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T2 - Observational and Mendelian randomization estimates from independent sources

AU - Tan, Vanessa Y.

AU - Biernacka, Kalina M.

AU - Dudding, Tom

AU - Bonilla, Carolina

AU - Gilbert, Rebecca

AU - Kaplan, Robert C.

AU - Qi, Qibin

AU - Teumer, Alexander

AU - Martin, Richard M.

AU - Perks, Claire M.

AU - Timpson, Nicholas J.

AU - Holly, Jeff M.P.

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N2 - Background: Circulating insulin-like growth factor binding protein 3 (IGFBP-3) has been associated with prostate cancer. Preclinical studies found that vitamin D regulates IGFBP-3 expression, although evidence from epidemiologic studies is conflicting. Methods: Mendelian randomization analyses (MR) were conducted to reassess associations between IGFBP-3 and prostate cancer risk and advanced prostate cancer using summary statistics from the PRACTICAL consortium (44,825 cases; 27,904 controls). Observational and MR analyses were conducted to assess the relationship between inactive vitamin D [25(OH)D] and IGFBP-3 using data from the ProtecT study (1,366 cases;1,071 controls) and summary statistics from the CHARGE consortium (n = 18,995). Results: The OR for prostate cancer per SD unit increase in circulating IGFBP-3 was 1.14 [95% confidence interval (CI), 1.02–1.28]. The OR for advanced prostate cancer per SD unit increase in IGFBP-3 was 1.22 (95% CI, 1.07–1.40). Observationally, a SD increase in 25(OH)D was associated with a 0.1SD (95% CI, 0.05–0.14) increase in IGFBP-3. MR analyses found little evidence for a causal relationship between circulating 25(OH)D and IGFBP-3 in the circulation. Conclusions: This study provided confirmatory evidence that IGFBP-3 is a risk factor for prostate cancer risk and progression. Observationally, there was evidence that 25(OH)D is associated with IGFBP-3, but MR analyses suggested that these findings were unlikely to be causal. Findings may be limited by the nature of instrumentation of 25(OH)D and IGFBP-3 and the utility of circulating measures. 25(OH)D appears unlikely to be causally related to IGFBP-3 in the circulation, however, our findings do not preclude causal associations at the tissue level. Impact: IGFBP-3 is a prostate cancer risk factor but 25(OH)D are unlikely to be causally related to IGFBP-3 in the circulation.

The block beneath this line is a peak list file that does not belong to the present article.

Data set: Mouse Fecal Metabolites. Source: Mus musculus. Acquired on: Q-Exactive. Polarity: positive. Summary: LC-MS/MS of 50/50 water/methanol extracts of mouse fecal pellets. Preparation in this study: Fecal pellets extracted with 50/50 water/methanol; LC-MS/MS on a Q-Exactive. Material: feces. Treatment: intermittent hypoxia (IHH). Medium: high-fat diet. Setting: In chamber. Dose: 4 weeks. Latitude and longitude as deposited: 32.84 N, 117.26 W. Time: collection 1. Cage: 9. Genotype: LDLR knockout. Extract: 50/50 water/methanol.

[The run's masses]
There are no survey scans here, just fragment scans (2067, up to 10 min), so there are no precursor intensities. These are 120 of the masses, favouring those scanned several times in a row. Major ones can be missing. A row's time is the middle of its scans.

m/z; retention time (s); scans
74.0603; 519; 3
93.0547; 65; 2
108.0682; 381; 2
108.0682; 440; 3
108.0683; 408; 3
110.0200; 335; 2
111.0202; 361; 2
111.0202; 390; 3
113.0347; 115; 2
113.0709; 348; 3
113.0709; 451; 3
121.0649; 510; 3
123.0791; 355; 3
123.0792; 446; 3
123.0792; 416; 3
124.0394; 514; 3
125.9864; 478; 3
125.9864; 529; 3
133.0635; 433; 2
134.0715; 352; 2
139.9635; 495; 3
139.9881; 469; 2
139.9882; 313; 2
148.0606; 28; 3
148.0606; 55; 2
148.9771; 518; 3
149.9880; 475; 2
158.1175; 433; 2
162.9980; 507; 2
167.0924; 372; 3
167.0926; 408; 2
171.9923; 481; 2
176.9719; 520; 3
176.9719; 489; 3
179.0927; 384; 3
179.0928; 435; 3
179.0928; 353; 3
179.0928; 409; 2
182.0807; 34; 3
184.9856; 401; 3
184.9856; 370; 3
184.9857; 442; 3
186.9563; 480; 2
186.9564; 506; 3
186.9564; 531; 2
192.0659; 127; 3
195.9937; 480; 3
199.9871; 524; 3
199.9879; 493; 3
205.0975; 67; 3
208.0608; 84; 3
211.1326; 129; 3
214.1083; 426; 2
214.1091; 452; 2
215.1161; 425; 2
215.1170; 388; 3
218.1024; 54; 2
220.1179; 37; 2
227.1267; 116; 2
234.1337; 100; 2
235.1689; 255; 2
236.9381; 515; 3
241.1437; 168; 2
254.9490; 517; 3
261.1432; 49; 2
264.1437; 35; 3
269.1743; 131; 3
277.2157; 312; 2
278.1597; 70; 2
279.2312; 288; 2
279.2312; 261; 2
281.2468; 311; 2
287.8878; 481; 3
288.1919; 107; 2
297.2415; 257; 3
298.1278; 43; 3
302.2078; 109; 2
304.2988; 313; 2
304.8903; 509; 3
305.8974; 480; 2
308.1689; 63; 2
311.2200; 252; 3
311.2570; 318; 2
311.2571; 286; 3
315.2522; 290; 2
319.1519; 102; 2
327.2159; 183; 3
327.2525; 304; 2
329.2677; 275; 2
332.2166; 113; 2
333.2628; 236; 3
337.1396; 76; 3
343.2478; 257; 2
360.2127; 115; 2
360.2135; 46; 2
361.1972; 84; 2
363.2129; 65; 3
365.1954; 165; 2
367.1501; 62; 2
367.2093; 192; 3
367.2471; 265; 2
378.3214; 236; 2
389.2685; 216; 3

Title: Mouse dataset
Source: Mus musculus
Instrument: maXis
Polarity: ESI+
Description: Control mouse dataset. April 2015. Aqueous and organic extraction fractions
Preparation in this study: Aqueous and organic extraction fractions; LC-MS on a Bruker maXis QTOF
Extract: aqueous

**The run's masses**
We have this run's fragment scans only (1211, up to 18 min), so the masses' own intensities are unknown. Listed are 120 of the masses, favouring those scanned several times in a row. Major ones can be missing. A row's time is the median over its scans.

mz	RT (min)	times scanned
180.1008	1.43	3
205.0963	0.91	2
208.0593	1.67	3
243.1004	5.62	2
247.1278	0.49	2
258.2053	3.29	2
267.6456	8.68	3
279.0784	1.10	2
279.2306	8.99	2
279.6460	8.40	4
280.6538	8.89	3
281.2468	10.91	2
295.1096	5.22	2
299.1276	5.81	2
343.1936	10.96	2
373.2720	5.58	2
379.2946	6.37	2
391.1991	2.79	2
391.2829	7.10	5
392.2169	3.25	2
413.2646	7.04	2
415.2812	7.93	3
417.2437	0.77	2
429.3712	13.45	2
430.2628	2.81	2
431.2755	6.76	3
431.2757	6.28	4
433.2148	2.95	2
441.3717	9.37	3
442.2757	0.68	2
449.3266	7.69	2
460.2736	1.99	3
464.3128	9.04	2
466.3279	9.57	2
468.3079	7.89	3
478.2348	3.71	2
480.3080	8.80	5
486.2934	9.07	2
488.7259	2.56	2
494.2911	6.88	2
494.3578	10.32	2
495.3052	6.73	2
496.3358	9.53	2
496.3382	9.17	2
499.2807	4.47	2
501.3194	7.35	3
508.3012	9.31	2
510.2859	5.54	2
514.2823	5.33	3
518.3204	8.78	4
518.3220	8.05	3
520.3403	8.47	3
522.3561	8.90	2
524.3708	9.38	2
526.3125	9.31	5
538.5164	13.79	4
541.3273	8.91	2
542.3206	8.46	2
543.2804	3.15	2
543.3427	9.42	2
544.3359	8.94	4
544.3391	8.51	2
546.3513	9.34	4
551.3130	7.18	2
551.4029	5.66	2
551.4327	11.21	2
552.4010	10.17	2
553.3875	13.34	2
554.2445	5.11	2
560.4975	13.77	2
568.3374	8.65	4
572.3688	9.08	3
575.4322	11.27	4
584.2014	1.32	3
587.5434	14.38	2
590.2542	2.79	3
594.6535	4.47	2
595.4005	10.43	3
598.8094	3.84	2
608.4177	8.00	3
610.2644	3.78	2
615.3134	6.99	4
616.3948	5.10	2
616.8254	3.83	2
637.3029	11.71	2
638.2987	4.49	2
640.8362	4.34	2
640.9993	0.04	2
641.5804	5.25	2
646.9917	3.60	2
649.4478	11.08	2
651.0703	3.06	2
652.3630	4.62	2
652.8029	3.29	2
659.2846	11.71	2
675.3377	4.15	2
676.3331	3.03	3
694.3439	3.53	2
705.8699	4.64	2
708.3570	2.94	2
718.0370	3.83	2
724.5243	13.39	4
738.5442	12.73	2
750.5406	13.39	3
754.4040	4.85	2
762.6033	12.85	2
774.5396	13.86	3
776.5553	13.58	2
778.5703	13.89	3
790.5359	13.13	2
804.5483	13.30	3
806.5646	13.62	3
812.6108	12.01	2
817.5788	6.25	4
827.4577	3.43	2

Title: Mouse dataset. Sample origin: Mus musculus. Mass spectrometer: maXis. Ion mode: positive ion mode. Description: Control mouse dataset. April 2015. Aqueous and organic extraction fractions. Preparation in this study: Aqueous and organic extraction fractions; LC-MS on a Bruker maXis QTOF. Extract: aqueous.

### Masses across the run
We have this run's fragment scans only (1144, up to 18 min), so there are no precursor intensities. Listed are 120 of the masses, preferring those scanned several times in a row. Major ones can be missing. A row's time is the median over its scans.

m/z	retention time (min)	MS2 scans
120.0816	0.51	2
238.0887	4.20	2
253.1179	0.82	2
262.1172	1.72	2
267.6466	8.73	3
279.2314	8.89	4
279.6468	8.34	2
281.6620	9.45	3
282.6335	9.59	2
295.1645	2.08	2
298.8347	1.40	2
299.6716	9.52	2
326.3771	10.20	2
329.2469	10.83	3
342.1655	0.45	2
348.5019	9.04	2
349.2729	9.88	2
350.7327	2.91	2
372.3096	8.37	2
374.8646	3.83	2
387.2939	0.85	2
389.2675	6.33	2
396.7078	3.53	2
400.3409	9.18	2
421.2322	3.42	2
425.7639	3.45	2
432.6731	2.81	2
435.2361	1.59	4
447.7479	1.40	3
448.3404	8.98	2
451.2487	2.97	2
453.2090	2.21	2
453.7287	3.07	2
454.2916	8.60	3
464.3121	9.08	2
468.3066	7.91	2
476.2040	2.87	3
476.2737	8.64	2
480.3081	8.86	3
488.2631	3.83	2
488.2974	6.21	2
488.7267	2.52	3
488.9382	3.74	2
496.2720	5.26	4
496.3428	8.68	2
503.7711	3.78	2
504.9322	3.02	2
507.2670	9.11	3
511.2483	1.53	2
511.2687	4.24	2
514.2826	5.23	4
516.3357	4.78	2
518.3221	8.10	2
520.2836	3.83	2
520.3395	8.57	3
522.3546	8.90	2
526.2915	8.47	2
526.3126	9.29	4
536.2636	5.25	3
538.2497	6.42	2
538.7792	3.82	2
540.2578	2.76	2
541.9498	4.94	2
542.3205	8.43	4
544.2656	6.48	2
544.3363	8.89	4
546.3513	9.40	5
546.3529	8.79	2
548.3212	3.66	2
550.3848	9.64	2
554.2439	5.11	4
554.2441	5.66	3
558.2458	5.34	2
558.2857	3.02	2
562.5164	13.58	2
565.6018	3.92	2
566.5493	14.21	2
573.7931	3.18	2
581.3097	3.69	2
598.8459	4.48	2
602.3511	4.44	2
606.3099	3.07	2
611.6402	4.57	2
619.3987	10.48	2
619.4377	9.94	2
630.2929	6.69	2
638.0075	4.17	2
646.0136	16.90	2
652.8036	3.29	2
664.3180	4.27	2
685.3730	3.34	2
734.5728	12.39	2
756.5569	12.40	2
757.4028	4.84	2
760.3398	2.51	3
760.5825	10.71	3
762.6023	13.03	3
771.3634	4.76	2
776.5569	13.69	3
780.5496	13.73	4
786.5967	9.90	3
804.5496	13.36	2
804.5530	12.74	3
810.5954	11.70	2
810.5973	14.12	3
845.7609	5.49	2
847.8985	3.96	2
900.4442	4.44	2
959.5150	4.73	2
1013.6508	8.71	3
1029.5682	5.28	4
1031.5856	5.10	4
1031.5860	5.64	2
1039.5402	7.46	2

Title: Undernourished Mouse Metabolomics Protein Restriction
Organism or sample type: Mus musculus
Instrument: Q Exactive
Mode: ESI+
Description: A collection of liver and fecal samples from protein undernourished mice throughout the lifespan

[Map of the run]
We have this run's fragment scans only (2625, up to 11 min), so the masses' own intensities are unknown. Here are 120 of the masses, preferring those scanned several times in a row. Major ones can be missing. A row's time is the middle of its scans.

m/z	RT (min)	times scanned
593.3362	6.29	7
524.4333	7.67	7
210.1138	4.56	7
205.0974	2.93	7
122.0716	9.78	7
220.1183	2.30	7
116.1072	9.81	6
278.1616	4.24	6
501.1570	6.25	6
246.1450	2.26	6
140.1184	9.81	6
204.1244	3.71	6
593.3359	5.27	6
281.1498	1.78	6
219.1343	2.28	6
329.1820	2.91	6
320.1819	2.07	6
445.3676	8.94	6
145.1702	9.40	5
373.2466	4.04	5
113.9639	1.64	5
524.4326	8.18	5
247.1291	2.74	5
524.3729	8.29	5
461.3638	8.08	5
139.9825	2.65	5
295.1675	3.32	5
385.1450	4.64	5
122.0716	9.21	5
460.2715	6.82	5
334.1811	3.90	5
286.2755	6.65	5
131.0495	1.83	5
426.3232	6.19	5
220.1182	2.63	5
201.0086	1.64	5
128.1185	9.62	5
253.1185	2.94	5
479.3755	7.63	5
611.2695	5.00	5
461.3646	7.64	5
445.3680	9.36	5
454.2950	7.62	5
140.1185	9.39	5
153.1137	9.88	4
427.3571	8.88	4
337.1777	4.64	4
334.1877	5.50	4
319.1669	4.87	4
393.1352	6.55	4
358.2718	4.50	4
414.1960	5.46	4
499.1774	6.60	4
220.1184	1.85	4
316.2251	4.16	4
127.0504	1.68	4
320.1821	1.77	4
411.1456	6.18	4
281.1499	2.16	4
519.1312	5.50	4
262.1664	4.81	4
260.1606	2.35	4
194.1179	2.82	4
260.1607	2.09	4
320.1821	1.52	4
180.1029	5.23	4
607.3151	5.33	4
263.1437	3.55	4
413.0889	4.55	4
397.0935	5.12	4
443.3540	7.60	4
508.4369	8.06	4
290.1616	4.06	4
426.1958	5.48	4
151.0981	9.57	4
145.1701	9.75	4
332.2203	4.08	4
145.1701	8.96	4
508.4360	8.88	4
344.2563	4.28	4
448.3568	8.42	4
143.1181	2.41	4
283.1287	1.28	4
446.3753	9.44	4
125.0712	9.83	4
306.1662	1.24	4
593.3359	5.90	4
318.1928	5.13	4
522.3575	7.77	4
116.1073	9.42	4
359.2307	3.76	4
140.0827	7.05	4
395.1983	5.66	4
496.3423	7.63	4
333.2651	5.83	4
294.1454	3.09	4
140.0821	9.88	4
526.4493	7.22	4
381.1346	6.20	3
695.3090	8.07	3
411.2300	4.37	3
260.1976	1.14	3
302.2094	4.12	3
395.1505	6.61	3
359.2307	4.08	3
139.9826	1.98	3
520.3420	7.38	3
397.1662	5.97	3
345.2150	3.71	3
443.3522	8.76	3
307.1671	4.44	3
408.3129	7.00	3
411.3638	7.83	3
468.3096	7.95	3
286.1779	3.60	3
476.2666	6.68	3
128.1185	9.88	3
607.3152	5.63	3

AB - Background: Circulating insulin-like growth factor binding protein 3 (IGFBP-3) has been associated with prostate cancer. Preclinical studies found that vitamin D regulates IGFBP-3 expression, although evidence from epidemiologic studies is conflicting. Methods: Mendelian randomization analyses (MR) were conducted to reassess associations between IGFBP-3 and prostate cancer risk and advanced prostate cancer using summary statistics from the PRACTICAL consortium (44,825 cases; 27,904 controls). Observational and MR analyses were conducted to assess the relationship between inactive vitamin D [25(OH)D] and IGFBP-3 using data from the ProtecT study (1,366 cases;1,071 controls) and summary statistics from the CHARGE consortium (n = 18,995). Results: The OR for prostate cancer per SD unit increase in circulating IGFBP-3 was 1.14 [95% confidence interval (CI), 1.02–1.28]. The OR for advanced prostate cancer per SD unit increase in IGFBP-3 was 1.22 (95% CI, 1.07–1.40). Observationally, a SD increase in 25(OH)D was associated with a 0.1SD (95% CI, 0.05–0.14) increase in IGFBP-3. MR analyses found little evidence for a causal relationship between circulating 25(OH)D and IGFBP-3 in the circulation. Conclusions: This study provided confirmatory evidence that IGFBP-3 is a risk factor for prostate cancer risk and progression. Observationally, there was evidence that 25(OH)D is associated with IGFBP-3, but MR analyses suggested that these findings were unlikely to be causal. Findings may be limited by the nature of instrumentation of 25(OH)D and IGFBP-3 and the utility of circulating measures. 25(OH)D appears unlikely to be causally related to IGFBP-3 in the circulation, however, our findings do not preclude causal associations at the tissue level. Impact: IGFBP-3 is a prostate cancer risk factor but 25(OH)D are unlikely to be causally related to IGFBP-3 in the circulation.